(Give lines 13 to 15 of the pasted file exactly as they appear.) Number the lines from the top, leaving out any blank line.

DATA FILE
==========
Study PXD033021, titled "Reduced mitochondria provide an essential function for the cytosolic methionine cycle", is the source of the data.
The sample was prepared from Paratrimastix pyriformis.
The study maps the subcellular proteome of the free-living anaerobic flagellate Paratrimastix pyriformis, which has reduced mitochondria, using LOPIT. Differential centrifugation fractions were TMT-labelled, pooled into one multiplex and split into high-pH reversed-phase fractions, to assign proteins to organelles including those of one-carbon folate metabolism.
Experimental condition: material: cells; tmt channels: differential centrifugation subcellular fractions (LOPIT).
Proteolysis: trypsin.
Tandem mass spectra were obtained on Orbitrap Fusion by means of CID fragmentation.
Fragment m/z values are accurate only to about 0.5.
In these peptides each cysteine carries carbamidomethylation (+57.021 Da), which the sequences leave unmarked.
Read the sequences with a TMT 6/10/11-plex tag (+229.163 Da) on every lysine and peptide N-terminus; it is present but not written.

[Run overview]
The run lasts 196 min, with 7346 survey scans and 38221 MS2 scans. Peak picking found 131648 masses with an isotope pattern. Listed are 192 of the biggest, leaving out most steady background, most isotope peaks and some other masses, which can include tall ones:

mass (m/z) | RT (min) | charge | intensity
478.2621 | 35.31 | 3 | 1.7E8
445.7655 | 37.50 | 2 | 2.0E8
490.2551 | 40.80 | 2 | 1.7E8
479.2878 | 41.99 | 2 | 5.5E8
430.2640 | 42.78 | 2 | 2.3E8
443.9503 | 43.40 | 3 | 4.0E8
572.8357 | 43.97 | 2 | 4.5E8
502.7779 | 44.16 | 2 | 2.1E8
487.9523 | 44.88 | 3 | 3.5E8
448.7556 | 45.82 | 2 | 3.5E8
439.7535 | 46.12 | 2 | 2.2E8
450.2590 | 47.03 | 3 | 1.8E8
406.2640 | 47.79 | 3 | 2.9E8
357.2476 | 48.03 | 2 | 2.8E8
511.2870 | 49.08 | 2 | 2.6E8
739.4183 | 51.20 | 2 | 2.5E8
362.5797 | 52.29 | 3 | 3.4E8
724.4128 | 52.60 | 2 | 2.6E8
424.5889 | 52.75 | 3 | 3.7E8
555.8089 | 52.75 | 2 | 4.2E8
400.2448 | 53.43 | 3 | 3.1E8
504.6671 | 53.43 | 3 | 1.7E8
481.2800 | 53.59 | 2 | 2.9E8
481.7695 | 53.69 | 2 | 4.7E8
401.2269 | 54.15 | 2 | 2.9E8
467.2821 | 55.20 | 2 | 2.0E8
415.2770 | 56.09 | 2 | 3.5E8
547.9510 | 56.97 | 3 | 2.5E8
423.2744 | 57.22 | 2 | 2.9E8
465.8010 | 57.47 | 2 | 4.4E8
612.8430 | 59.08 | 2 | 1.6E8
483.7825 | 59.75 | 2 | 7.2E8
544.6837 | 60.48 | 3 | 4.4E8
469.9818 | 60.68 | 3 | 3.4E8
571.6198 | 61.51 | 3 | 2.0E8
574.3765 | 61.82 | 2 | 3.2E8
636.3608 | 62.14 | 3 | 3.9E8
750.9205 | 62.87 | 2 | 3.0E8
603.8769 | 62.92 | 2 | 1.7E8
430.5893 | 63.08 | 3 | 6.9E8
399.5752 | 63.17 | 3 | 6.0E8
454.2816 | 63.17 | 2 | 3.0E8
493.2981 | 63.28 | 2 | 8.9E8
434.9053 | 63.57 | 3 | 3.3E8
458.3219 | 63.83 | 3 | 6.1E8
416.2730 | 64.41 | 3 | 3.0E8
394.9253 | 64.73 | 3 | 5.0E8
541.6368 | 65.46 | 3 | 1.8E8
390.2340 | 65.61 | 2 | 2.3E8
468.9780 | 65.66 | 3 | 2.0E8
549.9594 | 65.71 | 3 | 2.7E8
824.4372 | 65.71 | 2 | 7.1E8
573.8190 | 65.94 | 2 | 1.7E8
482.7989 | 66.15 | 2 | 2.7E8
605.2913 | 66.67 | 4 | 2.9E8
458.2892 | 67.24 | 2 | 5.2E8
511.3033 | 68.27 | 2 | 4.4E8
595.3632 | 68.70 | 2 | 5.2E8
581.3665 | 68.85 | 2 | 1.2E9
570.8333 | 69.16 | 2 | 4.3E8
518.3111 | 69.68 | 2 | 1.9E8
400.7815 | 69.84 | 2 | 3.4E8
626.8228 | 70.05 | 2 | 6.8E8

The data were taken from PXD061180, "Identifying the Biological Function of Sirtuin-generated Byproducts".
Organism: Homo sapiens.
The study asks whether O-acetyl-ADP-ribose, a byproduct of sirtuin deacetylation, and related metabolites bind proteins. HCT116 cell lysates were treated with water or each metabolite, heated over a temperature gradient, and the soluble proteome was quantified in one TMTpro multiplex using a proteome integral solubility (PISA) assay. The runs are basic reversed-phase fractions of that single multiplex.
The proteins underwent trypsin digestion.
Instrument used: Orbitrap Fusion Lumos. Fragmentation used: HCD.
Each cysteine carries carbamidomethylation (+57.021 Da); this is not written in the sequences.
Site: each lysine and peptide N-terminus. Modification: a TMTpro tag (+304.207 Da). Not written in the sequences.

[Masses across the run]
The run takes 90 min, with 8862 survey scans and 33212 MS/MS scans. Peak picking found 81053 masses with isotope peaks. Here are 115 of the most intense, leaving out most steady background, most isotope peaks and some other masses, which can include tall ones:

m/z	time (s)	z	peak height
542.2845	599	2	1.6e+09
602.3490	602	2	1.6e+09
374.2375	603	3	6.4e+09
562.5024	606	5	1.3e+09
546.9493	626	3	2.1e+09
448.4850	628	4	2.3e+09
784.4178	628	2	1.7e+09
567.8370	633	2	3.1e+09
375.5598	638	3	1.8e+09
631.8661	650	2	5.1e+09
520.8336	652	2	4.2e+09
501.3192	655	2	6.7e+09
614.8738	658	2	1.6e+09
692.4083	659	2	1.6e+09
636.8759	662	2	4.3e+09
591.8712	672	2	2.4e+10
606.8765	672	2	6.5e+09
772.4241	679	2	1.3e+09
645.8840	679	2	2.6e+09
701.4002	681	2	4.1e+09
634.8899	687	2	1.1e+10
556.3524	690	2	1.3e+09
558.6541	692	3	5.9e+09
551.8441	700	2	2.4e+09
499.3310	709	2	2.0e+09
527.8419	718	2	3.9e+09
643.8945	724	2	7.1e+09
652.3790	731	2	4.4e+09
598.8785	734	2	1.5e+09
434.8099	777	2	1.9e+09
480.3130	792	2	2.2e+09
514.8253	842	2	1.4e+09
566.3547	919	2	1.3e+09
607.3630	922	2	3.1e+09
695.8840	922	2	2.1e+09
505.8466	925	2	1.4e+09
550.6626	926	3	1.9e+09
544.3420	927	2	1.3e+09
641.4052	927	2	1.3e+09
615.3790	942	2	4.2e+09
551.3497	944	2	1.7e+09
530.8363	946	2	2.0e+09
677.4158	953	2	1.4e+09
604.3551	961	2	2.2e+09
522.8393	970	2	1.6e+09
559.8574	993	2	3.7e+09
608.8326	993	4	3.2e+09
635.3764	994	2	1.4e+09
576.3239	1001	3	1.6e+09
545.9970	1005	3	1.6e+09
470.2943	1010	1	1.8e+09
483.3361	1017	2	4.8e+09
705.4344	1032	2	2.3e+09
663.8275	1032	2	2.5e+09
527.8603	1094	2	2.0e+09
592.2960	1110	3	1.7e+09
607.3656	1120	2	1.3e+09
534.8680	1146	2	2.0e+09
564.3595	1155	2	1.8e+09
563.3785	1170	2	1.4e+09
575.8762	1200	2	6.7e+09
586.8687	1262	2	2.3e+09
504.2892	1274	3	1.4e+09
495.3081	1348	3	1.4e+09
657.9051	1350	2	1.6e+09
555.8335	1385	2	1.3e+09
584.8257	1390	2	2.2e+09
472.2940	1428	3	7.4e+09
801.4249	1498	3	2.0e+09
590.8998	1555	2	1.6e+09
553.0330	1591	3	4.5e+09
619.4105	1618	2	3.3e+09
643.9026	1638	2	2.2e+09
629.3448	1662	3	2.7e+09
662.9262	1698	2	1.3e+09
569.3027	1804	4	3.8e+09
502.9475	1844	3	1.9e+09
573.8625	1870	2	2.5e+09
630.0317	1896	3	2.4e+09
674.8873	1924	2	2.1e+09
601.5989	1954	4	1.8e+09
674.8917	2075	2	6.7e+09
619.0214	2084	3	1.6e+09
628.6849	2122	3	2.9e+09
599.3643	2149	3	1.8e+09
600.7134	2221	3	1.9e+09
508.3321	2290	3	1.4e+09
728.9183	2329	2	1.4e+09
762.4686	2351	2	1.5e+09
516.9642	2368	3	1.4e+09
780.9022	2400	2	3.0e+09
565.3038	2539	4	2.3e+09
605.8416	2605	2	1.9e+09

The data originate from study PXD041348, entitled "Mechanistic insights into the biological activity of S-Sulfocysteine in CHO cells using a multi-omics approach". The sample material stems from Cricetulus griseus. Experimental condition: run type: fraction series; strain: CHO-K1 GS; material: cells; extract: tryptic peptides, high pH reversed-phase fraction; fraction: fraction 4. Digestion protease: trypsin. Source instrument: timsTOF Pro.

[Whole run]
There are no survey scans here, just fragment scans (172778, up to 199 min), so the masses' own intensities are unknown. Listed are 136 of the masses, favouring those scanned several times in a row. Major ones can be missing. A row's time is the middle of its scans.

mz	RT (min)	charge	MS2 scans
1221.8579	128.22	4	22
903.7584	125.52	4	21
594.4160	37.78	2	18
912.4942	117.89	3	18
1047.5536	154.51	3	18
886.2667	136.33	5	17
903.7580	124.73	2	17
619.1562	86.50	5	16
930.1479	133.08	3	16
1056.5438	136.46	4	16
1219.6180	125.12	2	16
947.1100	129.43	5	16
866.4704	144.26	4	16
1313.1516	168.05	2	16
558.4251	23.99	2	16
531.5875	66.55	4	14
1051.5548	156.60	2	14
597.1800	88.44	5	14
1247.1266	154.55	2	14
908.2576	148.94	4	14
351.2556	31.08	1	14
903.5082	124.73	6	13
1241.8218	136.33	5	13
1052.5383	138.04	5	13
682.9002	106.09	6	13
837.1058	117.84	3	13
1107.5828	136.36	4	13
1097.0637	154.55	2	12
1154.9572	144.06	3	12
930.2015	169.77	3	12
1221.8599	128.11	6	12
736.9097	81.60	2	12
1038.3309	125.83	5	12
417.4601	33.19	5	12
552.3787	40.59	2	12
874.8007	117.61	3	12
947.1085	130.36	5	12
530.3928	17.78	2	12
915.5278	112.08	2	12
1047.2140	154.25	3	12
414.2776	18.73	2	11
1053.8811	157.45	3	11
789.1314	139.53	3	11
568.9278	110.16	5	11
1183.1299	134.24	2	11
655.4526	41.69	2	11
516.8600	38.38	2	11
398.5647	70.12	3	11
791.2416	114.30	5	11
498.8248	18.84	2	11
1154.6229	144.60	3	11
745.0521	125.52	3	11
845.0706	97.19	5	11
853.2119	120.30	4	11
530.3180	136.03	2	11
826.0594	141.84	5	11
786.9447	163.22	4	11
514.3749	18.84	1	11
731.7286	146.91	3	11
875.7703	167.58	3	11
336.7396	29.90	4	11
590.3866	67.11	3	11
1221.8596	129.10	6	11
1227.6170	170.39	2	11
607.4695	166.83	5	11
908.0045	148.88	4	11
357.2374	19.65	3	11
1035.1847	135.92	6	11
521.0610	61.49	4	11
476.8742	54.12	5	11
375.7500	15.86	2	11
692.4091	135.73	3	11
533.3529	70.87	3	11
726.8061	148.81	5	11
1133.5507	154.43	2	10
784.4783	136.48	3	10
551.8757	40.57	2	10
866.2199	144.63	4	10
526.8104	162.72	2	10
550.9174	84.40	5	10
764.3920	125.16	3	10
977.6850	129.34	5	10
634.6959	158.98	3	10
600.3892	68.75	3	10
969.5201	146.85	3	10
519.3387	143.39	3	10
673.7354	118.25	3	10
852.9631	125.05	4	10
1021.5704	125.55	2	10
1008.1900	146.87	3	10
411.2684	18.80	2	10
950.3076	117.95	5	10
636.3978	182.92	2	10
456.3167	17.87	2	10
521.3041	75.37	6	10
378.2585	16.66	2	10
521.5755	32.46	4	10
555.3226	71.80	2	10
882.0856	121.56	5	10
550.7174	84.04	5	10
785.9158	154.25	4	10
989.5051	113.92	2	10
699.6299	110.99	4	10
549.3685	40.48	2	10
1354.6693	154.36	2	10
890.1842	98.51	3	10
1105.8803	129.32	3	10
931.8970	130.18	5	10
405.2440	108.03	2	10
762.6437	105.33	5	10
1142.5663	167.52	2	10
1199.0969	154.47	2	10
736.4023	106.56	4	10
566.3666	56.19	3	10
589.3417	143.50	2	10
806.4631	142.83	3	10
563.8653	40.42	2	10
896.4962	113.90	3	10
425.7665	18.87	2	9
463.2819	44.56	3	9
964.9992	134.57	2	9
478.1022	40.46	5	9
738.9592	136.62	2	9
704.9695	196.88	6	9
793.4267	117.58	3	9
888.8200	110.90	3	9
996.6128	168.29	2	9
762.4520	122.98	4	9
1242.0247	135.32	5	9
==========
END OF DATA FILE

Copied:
478.2621 | 35.31 | 3 | 1.7E8
445.7655 | 37.50 | 2 | 2.0E8
490.2551 | 40.80 | 2 | 1.7E8